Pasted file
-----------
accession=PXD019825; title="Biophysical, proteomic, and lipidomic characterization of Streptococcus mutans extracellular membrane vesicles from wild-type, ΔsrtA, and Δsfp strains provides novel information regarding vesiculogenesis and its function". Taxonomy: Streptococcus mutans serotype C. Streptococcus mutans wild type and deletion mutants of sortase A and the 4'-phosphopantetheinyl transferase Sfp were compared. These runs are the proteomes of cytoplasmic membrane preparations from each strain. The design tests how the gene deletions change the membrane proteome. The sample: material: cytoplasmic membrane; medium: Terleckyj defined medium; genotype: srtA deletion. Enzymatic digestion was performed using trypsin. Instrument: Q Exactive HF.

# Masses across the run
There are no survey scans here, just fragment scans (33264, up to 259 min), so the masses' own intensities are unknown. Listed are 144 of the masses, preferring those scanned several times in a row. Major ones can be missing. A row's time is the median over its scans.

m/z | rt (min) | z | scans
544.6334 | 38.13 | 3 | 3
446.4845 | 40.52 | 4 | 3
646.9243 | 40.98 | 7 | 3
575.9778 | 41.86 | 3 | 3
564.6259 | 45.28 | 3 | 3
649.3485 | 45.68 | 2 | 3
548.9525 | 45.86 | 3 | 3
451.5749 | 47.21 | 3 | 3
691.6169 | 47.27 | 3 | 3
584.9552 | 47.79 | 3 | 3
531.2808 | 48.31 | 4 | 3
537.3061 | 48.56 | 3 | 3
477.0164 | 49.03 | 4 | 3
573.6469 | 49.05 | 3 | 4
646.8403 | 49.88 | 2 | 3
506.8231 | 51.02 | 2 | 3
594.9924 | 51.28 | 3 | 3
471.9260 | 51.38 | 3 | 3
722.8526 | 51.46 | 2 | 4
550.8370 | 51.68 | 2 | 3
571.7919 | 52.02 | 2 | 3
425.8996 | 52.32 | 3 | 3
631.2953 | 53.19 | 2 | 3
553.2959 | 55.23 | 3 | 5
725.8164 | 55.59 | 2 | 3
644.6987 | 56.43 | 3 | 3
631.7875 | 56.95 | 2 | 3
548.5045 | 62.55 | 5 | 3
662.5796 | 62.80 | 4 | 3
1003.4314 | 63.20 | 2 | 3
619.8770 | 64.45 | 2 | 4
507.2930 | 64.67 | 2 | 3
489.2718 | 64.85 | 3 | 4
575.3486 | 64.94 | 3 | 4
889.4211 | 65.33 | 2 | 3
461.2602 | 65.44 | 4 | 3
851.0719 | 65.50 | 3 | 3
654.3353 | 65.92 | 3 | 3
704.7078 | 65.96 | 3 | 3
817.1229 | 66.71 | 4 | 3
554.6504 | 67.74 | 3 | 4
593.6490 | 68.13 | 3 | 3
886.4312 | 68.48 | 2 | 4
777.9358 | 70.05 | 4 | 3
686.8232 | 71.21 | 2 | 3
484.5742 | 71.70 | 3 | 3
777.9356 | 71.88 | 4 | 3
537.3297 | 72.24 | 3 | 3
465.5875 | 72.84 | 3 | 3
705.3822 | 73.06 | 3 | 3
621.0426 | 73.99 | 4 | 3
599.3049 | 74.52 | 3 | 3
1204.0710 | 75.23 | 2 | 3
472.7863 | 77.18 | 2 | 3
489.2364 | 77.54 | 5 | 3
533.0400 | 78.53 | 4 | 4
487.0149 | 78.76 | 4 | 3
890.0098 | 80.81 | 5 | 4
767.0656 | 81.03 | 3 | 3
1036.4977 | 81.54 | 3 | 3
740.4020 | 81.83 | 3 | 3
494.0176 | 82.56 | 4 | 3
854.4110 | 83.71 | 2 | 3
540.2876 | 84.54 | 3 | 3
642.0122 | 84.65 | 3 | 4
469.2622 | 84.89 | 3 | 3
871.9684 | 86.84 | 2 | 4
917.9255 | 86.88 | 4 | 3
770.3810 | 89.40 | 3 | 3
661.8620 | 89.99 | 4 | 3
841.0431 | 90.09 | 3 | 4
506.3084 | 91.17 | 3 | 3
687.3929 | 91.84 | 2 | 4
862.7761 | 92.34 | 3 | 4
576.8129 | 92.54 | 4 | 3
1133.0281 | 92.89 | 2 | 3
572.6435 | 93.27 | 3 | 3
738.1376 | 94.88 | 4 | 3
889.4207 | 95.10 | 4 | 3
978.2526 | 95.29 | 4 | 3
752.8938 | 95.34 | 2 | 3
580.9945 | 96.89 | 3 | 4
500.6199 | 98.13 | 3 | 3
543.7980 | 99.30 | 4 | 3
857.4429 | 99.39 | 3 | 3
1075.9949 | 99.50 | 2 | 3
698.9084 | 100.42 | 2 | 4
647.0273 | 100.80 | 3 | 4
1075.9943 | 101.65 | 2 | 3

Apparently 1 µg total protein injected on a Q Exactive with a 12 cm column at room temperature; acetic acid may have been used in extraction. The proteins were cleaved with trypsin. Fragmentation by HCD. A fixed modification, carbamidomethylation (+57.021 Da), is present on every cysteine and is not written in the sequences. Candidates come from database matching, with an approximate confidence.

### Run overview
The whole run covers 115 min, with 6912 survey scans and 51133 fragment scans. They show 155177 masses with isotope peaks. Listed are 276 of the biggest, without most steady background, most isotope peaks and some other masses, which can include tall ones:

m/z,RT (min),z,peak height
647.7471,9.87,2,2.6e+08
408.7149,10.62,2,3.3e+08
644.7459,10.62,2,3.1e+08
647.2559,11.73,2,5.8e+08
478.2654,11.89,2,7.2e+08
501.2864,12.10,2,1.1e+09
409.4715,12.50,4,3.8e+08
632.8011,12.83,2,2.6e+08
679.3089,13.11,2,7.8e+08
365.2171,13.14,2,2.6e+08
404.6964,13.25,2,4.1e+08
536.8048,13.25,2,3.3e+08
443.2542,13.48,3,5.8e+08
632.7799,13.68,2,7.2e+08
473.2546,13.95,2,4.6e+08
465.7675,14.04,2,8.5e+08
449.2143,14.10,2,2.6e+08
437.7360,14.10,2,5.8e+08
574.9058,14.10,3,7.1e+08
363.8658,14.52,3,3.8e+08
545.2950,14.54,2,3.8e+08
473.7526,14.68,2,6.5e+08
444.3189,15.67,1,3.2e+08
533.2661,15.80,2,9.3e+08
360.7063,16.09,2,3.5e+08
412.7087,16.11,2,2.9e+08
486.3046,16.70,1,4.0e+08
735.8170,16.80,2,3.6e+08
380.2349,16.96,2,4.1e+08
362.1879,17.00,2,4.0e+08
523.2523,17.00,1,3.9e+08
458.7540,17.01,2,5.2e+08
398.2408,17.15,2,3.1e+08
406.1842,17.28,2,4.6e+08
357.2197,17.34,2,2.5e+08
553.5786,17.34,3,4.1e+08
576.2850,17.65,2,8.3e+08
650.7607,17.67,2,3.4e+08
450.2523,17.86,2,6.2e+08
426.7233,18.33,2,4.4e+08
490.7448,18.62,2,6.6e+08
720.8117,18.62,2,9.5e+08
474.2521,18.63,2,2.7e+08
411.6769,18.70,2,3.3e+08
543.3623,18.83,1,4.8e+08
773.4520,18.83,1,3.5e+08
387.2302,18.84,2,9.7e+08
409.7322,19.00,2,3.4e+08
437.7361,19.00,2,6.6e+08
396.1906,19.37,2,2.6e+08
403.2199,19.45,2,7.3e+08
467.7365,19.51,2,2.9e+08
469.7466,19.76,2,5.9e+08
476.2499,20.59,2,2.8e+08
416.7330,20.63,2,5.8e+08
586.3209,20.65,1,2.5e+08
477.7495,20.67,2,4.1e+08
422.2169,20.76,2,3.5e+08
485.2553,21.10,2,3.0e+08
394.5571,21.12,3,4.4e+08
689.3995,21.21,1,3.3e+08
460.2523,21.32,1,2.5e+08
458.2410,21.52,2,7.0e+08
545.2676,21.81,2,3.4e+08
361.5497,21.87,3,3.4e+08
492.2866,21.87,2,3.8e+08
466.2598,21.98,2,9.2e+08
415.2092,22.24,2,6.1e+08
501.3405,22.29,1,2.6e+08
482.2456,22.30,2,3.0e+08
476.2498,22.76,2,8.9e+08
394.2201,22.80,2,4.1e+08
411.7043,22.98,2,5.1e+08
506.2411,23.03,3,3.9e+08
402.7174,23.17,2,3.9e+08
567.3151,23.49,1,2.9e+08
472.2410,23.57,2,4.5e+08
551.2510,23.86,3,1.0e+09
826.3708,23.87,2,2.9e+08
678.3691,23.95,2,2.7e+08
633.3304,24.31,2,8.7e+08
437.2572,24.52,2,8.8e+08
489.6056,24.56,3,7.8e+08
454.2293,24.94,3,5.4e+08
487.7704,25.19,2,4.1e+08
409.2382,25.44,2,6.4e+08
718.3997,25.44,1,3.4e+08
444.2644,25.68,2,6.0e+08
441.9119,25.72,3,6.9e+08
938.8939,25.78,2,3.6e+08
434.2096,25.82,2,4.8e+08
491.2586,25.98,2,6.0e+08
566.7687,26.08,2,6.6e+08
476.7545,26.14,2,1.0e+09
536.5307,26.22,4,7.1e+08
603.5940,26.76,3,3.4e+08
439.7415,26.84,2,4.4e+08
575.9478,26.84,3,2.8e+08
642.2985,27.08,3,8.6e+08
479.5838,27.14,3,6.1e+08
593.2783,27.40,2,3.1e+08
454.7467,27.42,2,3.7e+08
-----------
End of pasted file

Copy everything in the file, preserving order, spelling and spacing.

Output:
accession=PXD019825; title="Biophysical, proteomic, and lipidomic characterization of Streptococcus mutans extracellular membrane vesicles from wild-type, ΔsrtA, and Δsfp strains provides novel information regarding vesiculogenesis and its function". Taxonomy: Streptococcus mutans serotype C. Streptococcus mutans wild type and deletion mutants of sortase A and the 4'-phosphopantetheinyl transferase Sfp were compared. These runs are the proteomes of cytoplasmic membrane preparations from each strain. The design tests how the gene deletions change the membrane proteome. The sample: material: cytoplasmic membrane; medium: Terleckyj defined medium; genotype: srtA deletion. Enzymatic digestion was performed using trypsin. Instrument: Q Exactive HF.

# Masses across the run
There are no survey scans here, just fragment scans (33264, up to 259 min), so the masses' own intensities are unknown. Listed are 144 of the masses, preferring those scanned several times in a row. Major ones can be missing. A row's time is the median over its scans.

m/z | rt (min) | z | scans
544.6334 | 38.13 | 3 | 3
446.4845 | 40.52 | 4 | 3
646.9243 | 40.98 | 7 | 3
575.9778 | 41.86 | 3 | 3
564.6259 | 45.28 | 3 | 3
649.3485 | 45.68 | 2 | 3
548.9525 | 45.86 | 3 | 3
451.5749 | 47.21 | 3 | 3
691.6169 | 47.27 | 3 | 3
584.9552 | 47.79 | 3 | 3
531.2808 | 48.31 | 4 | 3
537.3061 | 48.56 | 3 | 3
477.0164 | 49.03 | 4 | 3
573.6469 | 49.05 | 3 | 4
646.8403 | 49.88 | 2 | 3
506.8231 | 51.02 | 2 | 3
594.9924 | 51.28 | 3 | 3
471.9260 | 51.38 | 3 | 3
722.8526 | 51.46 | 2 | 4
550.8370 | 51.68 | 2 | 3
571.7919 | 52.02 | 2 | 3
425.8996 | 52.32 | 3 | 3
631.2953 | 53.19 | 2 | 3
553.2959 | 55.23 | 3 | 5
725.8164 | 55.59 | 2 | 3
644.6987 | 56.43 | 3 | 3
631.7875 | 56.95 | 2 | 3
548.5045 | 62.55 | 5 | 3
662.5796 | 62.80 | 4 | 3
1003.4314 | 63.20 | 2 | 3
619.8770 | 64.45 | 2 | 4
507.2930 | 64.67 | 2 | 3
489.2718 | 64.85 | 3 | 4
575.3486 | 64.94 | 3 | 4
889.4211 | 65.33 | 2 | 3
461.2602 | 65.44 | 4 | 3
851.0719 | 65.50 | 3 | 3
654.3353 | 65.92 | 3 | 3
704.7078 | 65.96 | 3 | 3
817.1229 | 66.71 | 4 | 3
554.6504 | 67.74 | 3 | 4
593.6490 | 68.13 | 3 | 3
886.4312 | 68.48 | 2 | 4
777.9358 | 70.05 | 4 | 3
686.8232 | 71.21 | 2 | 3
484.5742 | 71.70 | 3 | 3
777.9356 | 71.88 | 4 | 3
537.3297 | 72.24 | 3 | 3
465.5875 | 72.84 | 3 | 3
705.3822 | 73.06 | 3 | 3
621.0426 | 73.99 | 4 | 3
599.3049 | 74.52 | 3 | 3
1204.0710 | 75.23 | 2 | 3
472.7863 | 77.18 | 2 | 3
489.2364 | 77.54 | 5 | 3
533.0400 | 78.53 | 4 | 4
487.0149 | 78.76 | 4 | 3
890.0098 | 80.81 | 5 | 4
767.0656 | 81.03 | 3 | 3
1036.4977 | 81.54 | 3 | 3
740.4020 | 81.83 | 3 | 3
494.0176 | 82.56 | 4 | 3
854.4110 | 83.71 | 2 | 3
540.2876 | 84.54 | 3 | 3
642.0122 | 84.65 | 3 | 4
469.2622 | 84.89 | 3 | 3
871.9684 | 86.84 | 2 | 4
917.9255 | 86.88 | 4 | 3
770.3810 | 89.40 | 3 | 3
661.8620 | 89.99 | 4 | 3
841.0431 | 90.09 | 3 | 4
506.3084 | 91.17 | 3 | 3
687.3929 | 91.84 | 2 | 4
862.7761 | 92.34 | 3 | 4
576.8129 | 92.54 | 4 | 3
1133.0281 | 92.89 | 2 | 3
572.6435 | 93.27 | 3 | 3
738.1376 | 94.88 | 4 | 3
889.4207 | 95.10 | 4 | 3
978.2526 | 95.29 | 4 | 3
752.8938 | 95.34 | 2 | 3
580.9945 | 96.89 | 3 | 4
500.6199 | 98.13 | 3 | 3
543.7980 | 99.30 | 4 | 3
857.4429 | 99.39 | 3 | 3
1075.9949 | 99.50 | 2 | 3
698.9084 | 100.42 | 2 | 4
647.0273 | 100.80 | 3 | 4
1075.9943 | 101.65 | 2 | 3

Apparently 1 µg total protein injected on a Q Exactive with a 12 cm column at room temperature; acetic acid may have been used in extraction. The proteins were cleaved with trypsin. Fragmentation by HCD. A fixed modification, carbamidomethylation (+57.021 Da), is present on every cysteine and is not written in the sequences. Candidates come from database matching, with an approximate confidence.

### Run overview
The whole run covers 115 min, with 6912 survey scans and 51133 fragment scans. They show 155177 masses with isotope peaks. Listed are 276 of the biggest, without most steady background, most isotope peaks and some other masses, which can include tall ones:

m/z,RT (min),z,peak height
647.7471,9.87,2,2.6e+08
408.7149,10.62,2,3.3e+08
644.7459,10.62,2,3.1e+08
647.2559,11.73,2,5.8e+08
478.2654,11.89,2,7.2e+08
501.2864,12.10,2,1.1e+09
409.4715,12.50,4,3.8e+08
632.8011,12.83,2,2.6e+08
679.3089,13.11,2,7.8e+08
365.2171,13.14,2,2.6e+08
404.6964,13.25,2,4.1e+08
536.8048,13.25,2,3.3e+08
443.2542,13.48,3,5.8e+08
632.7799,13.68,2,7.2e+08
473.2546,13.95,2,4.6e+08
465.7675,14.04,2,8.5e+08
449.2143,14.10,2,2.6e+08
437.7360,14.10,2,5.8e+08
574.9058,14.10,3,7.1e+08
363.8658,14.52,3,3.8e+08
545.2950,14.54,2,3.8e+08
473.7526,14.68,2,6.5e+08
444.3189,15.67,1,3.2e+08
533.2661,15.80,2,9.3e+08
360.7063,16.09,2,3.5e+08
412.7087,16.11,2,2.9e+08
486.3046,16.70,1,4.0e+08
735.8170,16.80,2,3.6e+08
380.2349,16.96,2,4.1e+08
362.1879,17.00,2,4.0e+08
523.2523,17.00,1,3.9e+08
458.7540,17.01,2,5.2e+08
398.2408,17.15,2,3.1e+08
406.1842,17.28,2,4.6e+08
357.2197,17.34,2,2.5e+08
553.5786,17.34,3,4.1e+08
576.2850,17.65,2,8.3e+08
650.7607,17.67,2,3.4e+08
450.2523,17.86,2,6.2e+08
426.7233,18.33,2,4.4e+08
490.7448,18.62,2,6.6e+08
720.8117,18.62,2,9.5e+08
474.2521,18.63,2,2.7e+08
411.6769,18.70,2,3.3e+08
543.3623,18.83,1,4.8e+08
773.4520,18.83,1,3.5e+08
387.2302,18.84,2,9.7e+08
409.7322,19.00,2,3.4e+08
437.7361,19.00,2,6.6e+08
396.1906,19.37,2,2.6e+08
403.2199,19.45,2,7.3e+08
467.7365,19.51,2,2.9e+08
469.7466,19.76,2,5.9e+08
476.2499,20.59,2,2.8e+08
416.7330,20.63,2,5.8e+08
586.3209,20.65,1,2.5e+08
477.7495,20.67,2,4.1e+08
422.2169,20.76,2,3.5e+08
485.2553,21.10,2,3.0e+08
394.5571,21.12,3,4.4e+08
689.3995,21.21,1,3.3e+08
460.2523,21.32,1,2.5e+08
458.2410,21.52,2,7.0e+08
545.2676,21.81,2,3.4e+08
361.5497,21.87,3,3.4e+08
492.2866,21.87,2,3.8e+08
466.2598,21.98,2,9.2e+08
415.2092,22.24,2,6.1e+08
501.3405,22.29,1,2.6e+08
482.2456,22.30,2,3.0e+08
476.2498,22.76,2,8.9e+08
394.2201,22.80,2,4.1e+08
411.7043,22.98,2,5.1e+08
506.2411,23.03,3,3.9e+08
402.7174,23.17,2,3.9e+08
567.3151,23.49,1,2.9e+08
472.2410,23.57,2,4.5e+08
551.2510,23.86,3,1.0e+09
826.3708,23.87,2,2.9e+08
678.3691,23.95,2,2.7e+08
633.3304,24.31,2,8.7e+08
437.2572,24.52,2,8.8e+08
489.6056,24.56,3,7.8e+08
454.2293,24.94,3,5.4e+08
487.7704,25.19,2,4.1e+08
409.2382,25.44,2,6.4e+08
718.3997,25.44,1,3.4e+08
444.2644,25.68,2,6.0e+08
441.9119,25.72,3,6.9e+08
938.8939,25.78,2,3.6e+08
434.2096,25.82,2,4.8e+08
491.2586,25.98,2,6.0e+08
566.7687,26.08,2,6.6e+08
476.7545,26.14,2,1.0e+09
536.5307,26.22,4,7.1e+08
603.5940,26.76,3,3.4e+08
439.7415,26.84,2,4.4e+08
575.9478,26.84,3,2.8e+08
642.2985,27.08,3,8.6e+08
479.5838,27.14,3,6.1e+08
593.2783,27.40,2,3.1e+08
454.7467,27.42,2,3.7e+08